Low Power Resistive Oxygen Sensor Based on Sonochemical SrTi0.6Fe0.4O2.8 (STFO40).

Stratulat A, Serban BC, de Luca A, Avramescu V, Cobianu C, Brezeanu M, Buiu O, Diamandescu L, Feder M, Ali SZ, Udrea F - Sensors (Basel) (2015)

(a) O2 resistive sensor structure employing a CMOS-compatible SOI micro-hotplate as substrate and Sono-STFO40 as sensing layer; (b) Top-view of the manufactured O2 resistive sensor.
© Copyright Policy
Related In: Results  -  Collection

License
Show All Figures
getmorefigures.php?uid=PMC4541946&req=5

sensors-15-17495-f001: (a) O2 resistive sensor structure employing a CMOS-compatible SOI micro-hotplate as substrate and Sono-STFO40 as sensing layer; (b) Top-view of the manufactured O2 resistive sensor.
Mentions: In order to manufacture the resistive oxygen sensor, the Sono-STFO40 slurry was deposited on a Silicon-on-Insulator (SOI) micro-hotplate membrane, similar to the one depicted in Figure 1. The circular membrane (600 µm diameter) comprises a buried oxide (BOX) layer (1 µm thick), a SiO2 layer (~4 µm thick) and a tungsten heater. The silicon substrate was back etched by Deep Reactive Ion Etching (DRIE) to thermally isolate the membrane. The micro-hotplate thus obtained is fully Complementary Metal-Oxide-Semiconductor (CMOS) compatible. Post-CMOS deposited gold interdigitated electrodes (IDEs) allow electrical contact to the semiconductor sensing layer.

Bottom Line: Oxygen detection tests are performed in both dry (RH = 0%) and humid (RH = 60%) nitrogen atmosphere, varying oxygen concentrations between 1% and 16% (v/v), at a constant heater temperature of 650 °C.The oxygen sensor, based on the Sono-STFO40 sensing layer, shows good sensitivity, low power consumption (80 mW), and short response time (25 s).These performance are comparable to those exhibited by state-of-the-art O2 sensors based on STFO60, thus proving Sono-STFO40 to be a material suitable for oxygen detection in harsh environments.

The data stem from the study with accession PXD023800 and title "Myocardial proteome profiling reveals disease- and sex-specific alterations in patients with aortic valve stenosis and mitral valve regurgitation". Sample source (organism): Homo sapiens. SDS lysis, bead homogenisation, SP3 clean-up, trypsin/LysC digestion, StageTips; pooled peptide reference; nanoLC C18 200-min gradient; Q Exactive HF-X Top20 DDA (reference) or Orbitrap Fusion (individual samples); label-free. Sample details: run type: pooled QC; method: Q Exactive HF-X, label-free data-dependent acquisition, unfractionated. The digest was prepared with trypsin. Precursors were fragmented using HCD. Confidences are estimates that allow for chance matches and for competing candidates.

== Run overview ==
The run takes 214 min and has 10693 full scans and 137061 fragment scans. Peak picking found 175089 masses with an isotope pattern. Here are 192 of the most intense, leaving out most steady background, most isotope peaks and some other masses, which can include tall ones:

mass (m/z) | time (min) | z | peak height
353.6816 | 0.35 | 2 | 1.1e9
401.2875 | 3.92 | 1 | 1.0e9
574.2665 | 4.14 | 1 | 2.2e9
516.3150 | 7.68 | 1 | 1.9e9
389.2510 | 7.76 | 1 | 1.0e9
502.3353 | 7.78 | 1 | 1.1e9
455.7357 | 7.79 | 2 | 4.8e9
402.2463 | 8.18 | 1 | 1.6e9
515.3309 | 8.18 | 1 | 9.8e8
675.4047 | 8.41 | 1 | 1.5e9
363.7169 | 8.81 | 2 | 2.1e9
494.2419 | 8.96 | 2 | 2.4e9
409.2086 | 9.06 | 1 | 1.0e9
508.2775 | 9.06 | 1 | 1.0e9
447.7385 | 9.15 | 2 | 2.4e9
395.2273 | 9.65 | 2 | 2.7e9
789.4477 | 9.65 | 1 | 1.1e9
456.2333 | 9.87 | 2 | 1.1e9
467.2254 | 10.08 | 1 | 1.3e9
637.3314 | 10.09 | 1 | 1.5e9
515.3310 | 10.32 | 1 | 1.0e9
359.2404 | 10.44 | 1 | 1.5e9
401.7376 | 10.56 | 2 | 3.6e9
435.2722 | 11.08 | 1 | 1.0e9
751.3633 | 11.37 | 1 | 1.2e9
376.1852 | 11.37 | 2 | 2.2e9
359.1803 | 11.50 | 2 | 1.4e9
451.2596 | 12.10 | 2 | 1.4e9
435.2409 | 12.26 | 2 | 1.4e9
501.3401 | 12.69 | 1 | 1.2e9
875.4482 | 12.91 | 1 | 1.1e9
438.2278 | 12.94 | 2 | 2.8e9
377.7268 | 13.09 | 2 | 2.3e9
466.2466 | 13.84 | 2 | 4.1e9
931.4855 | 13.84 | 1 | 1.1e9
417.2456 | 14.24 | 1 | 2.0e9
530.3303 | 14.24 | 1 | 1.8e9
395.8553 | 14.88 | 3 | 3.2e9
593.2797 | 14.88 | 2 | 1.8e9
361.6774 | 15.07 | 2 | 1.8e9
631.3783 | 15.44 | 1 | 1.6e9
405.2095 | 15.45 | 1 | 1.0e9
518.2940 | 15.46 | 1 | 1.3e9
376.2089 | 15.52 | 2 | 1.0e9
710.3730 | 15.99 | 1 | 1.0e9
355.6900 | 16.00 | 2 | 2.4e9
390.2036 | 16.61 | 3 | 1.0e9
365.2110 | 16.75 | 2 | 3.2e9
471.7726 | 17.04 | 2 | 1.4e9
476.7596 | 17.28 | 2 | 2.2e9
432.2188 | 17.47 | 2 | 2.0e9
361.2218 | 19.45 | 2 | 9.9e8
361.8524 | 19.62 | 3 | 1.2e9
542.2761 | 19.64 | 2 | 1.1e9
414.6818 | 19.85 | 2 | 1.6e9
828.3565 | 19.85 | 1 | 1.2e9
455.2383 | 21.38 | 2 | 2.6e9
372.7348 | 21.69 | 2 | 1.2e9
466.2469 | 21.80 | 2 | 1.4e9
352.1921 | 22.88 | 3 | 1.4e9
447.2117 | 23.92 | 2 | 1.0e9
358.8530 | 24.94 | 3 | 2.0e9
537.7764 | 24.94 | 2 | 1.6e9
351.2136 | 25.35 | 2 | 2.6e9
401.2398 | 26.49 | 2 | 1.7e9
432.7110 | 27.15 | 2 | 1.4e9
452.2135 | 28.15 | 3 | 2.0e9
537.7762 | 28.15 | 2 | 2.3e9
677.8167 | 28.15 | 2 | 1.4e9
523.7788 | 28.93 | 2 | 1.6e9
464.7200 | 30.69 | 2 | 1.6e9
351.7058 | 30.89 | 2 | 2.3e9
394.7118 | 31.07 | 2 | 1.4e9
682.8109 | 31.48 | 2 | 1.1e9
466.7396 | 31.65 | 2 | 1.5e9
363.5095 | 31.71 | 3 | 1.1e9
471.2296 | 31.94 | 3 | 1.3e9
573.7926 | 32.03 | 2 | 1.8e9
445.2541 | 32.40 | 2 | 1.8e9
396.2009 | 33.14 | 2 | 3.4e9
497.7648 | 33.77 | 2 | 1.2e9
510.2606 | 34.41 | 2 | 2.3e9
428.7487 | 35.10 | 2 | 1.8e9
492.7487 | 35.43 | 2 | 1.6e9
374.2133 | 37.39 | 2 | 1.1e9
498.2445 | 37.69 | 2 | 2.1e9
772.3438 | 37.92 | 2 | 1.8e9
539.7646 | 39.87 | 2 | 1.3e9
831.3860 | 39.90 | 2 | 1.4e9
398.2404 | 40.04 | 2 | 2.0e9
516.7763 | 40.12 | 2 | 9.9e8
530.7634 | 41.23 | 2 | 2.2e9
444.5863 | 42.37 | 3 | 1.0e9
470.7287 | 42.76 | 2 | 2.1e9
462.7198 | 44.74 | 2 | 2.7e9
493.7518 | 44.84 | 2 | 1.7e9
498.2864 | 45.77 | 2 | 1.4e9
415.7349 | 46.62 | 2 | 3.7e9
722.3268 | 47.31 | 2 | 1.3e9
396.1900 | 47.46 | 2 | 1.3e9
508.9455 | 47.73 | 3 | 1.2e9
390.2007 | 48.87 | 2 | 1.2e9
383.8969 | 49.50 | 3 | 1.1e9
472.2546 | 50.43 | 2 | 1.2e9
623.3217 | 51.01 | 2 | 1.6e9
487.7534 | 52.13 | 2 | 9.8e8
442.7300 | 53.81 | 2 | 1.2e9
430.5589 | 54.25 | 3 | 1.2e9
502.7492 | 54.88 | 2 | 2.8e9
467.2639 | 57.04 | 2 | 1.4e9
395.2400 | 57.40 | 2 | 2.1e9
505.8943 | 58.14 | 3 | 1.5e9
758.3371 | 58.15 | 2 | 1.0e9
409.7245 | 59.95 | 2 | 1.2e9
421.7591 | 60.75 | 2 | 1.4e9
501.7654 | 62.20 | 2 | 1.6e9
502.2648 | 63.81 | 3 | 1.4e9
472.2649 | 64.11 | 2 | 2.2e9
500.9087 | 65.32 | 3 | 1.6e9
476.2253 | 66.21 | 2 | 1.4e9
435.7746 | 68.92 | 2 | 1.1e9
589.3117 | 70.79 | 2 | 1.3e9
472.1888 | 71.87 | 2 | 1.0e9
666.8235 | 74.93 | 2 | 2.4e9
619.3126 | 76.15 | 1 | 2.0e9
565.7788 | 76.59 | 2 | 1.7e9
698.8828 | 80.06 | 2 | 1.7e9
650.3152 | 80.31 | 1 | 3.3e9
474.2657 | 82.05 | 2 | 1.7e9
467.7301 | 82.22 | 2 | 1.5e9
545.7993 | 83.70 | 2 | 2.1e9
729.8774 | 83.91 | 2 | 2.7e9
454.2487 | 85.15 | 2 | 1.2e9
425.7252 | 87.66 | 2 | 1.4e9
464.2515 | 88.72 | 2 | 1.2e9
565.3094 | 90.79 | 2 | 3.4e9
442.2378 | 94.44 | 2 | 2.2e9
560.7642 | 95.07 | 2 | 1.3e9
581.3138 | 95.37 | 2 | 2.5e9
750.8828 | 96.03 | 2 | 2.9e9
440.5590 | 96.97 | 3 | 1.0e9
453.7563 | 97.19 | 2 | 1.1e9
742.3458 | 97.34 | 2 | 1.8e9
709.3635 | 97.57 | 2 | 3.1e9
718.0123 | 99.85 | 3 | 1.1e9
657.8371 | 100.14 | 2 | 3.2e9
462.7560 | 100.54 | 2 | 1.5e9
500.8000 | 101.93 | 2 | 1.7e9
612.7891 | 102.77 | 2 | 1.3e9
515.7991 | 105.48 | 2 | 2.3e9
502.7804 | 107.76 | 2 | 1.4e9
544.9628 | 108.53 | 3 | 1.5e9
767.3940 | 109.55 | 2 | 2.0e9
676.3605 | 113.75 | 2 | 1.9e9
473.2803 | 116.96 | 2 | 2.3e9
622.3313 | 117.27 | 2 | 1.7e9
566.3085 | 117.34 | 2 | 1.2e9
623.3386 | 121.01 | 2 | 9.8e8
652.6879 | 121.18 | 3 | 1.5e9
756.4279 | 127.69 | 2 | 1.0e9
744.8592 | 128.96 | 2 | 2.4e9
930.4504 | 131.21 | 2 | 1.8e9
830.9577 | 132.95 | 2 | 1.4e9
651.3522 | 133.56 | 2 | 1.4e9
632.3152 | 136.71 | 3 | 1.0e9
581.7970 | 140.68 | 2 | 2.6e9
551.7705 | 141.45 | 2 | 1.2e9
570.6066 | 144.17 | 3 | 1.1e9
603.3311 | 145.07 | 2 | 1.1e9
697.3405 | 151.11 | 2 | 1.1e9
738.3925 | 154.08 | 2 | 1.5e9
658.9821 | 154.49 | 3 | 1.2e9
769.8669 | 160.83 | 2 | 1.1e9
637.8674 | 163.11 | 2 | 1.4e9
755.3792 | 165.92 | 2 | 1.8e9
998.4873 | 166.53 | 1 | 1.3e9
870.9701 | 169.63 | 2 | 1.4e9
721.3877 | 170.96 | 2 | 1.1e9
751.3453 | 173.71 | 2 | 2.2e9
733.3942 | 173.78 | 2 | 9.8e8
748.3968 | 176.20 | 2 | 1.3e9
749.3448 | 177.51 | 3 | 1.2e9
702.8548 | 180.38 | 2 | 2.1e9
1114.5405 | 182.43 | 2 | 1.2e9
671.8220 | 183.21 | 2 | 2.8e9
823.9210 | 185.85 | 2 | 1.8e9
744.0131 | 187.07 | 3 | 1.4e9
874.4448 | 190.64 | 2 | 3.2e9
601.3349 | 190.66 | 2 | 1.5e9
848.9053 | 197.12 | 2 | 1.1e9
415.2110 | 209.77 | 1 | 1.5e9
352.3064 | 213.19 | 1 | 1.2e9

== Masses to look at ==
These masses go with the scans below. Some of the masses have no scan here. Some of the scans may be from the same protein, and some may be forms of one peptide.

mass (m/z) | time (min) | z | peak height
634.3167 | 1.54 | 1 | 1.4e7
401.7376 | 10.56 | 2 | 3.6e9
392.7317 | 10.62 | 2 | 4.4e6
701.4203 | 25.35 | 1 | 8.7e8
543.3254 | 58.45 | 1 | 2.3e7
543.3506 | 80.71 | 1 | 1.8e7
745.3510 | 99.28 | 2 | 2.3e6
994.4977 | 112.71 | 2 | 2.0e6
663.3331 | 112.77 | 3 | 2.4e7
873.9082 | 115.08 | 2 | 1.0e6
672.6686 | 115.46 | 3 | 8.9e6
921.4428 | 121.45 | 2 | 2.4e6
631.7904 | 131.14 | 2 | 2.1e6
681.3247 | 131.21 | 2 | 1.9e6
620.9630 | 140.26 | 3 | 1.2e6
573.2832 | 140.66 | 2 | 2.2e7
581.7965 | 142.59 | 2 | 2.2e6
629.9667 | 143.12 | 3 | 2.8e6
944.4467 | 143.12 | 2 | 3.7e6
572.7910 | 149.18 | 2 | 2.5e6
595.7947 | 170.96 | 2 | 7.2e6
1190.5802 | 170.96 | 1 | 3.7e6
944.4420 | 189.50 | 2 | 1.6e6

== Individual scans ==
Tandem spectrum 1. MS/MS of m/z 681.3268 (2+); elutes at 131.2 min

View Article: PubMed Central - PubMed

Affiliation: Honeywell Romania SRL, Sensors and Wireless Laboratory Bucharest (SWLB), Bucharest 020339, Romania. alisa.stratulat@honeywell.com.

ABSTRACT
The current paper reports on a sonochemical synthesis method for manufacturing nanostructured (typical grain size of 50 nm) SrTi0.6Fe0.4O2.8 (Sono-STFO40) powder. This powder is characterized using X ray-diffraction (XRD), Mössbauer spectroscopy and Scanning Electron Microscopy (SEM), and results are compared with commercially available SrTi0.4Fe0.6O2.8 (STFO60) powder. In order to manufacture resistive oxygen sensors, both Sono-STFO40 and STFO60 are deposited, by dip-pen nanolithography (DPN) method, on an SOI (Silicon-on-Insulator) micro-hotplate, employing a tungsten heater embedded within a dielectric membrane. Oxygen detection tests are performed in both dry (RH = 0%) and humid (RH = 60%) nitrogen atmosphere, varying oxygen concentrations between 1% and 16% (v/v), at a constant heater temperature of 650 °C. The oxygen sensor, based on the Sono-STFO40 sensing layer, shows good sensitivity, low power consumption (80 mW), and short response time (25 s). These performance are comparable to those exhibited by state-of-the-art O2 sensors based on STFO60, thus proving Sono-STFO40 to be a material suitable for oxygen detection in harsh environments.

No MeSH data available.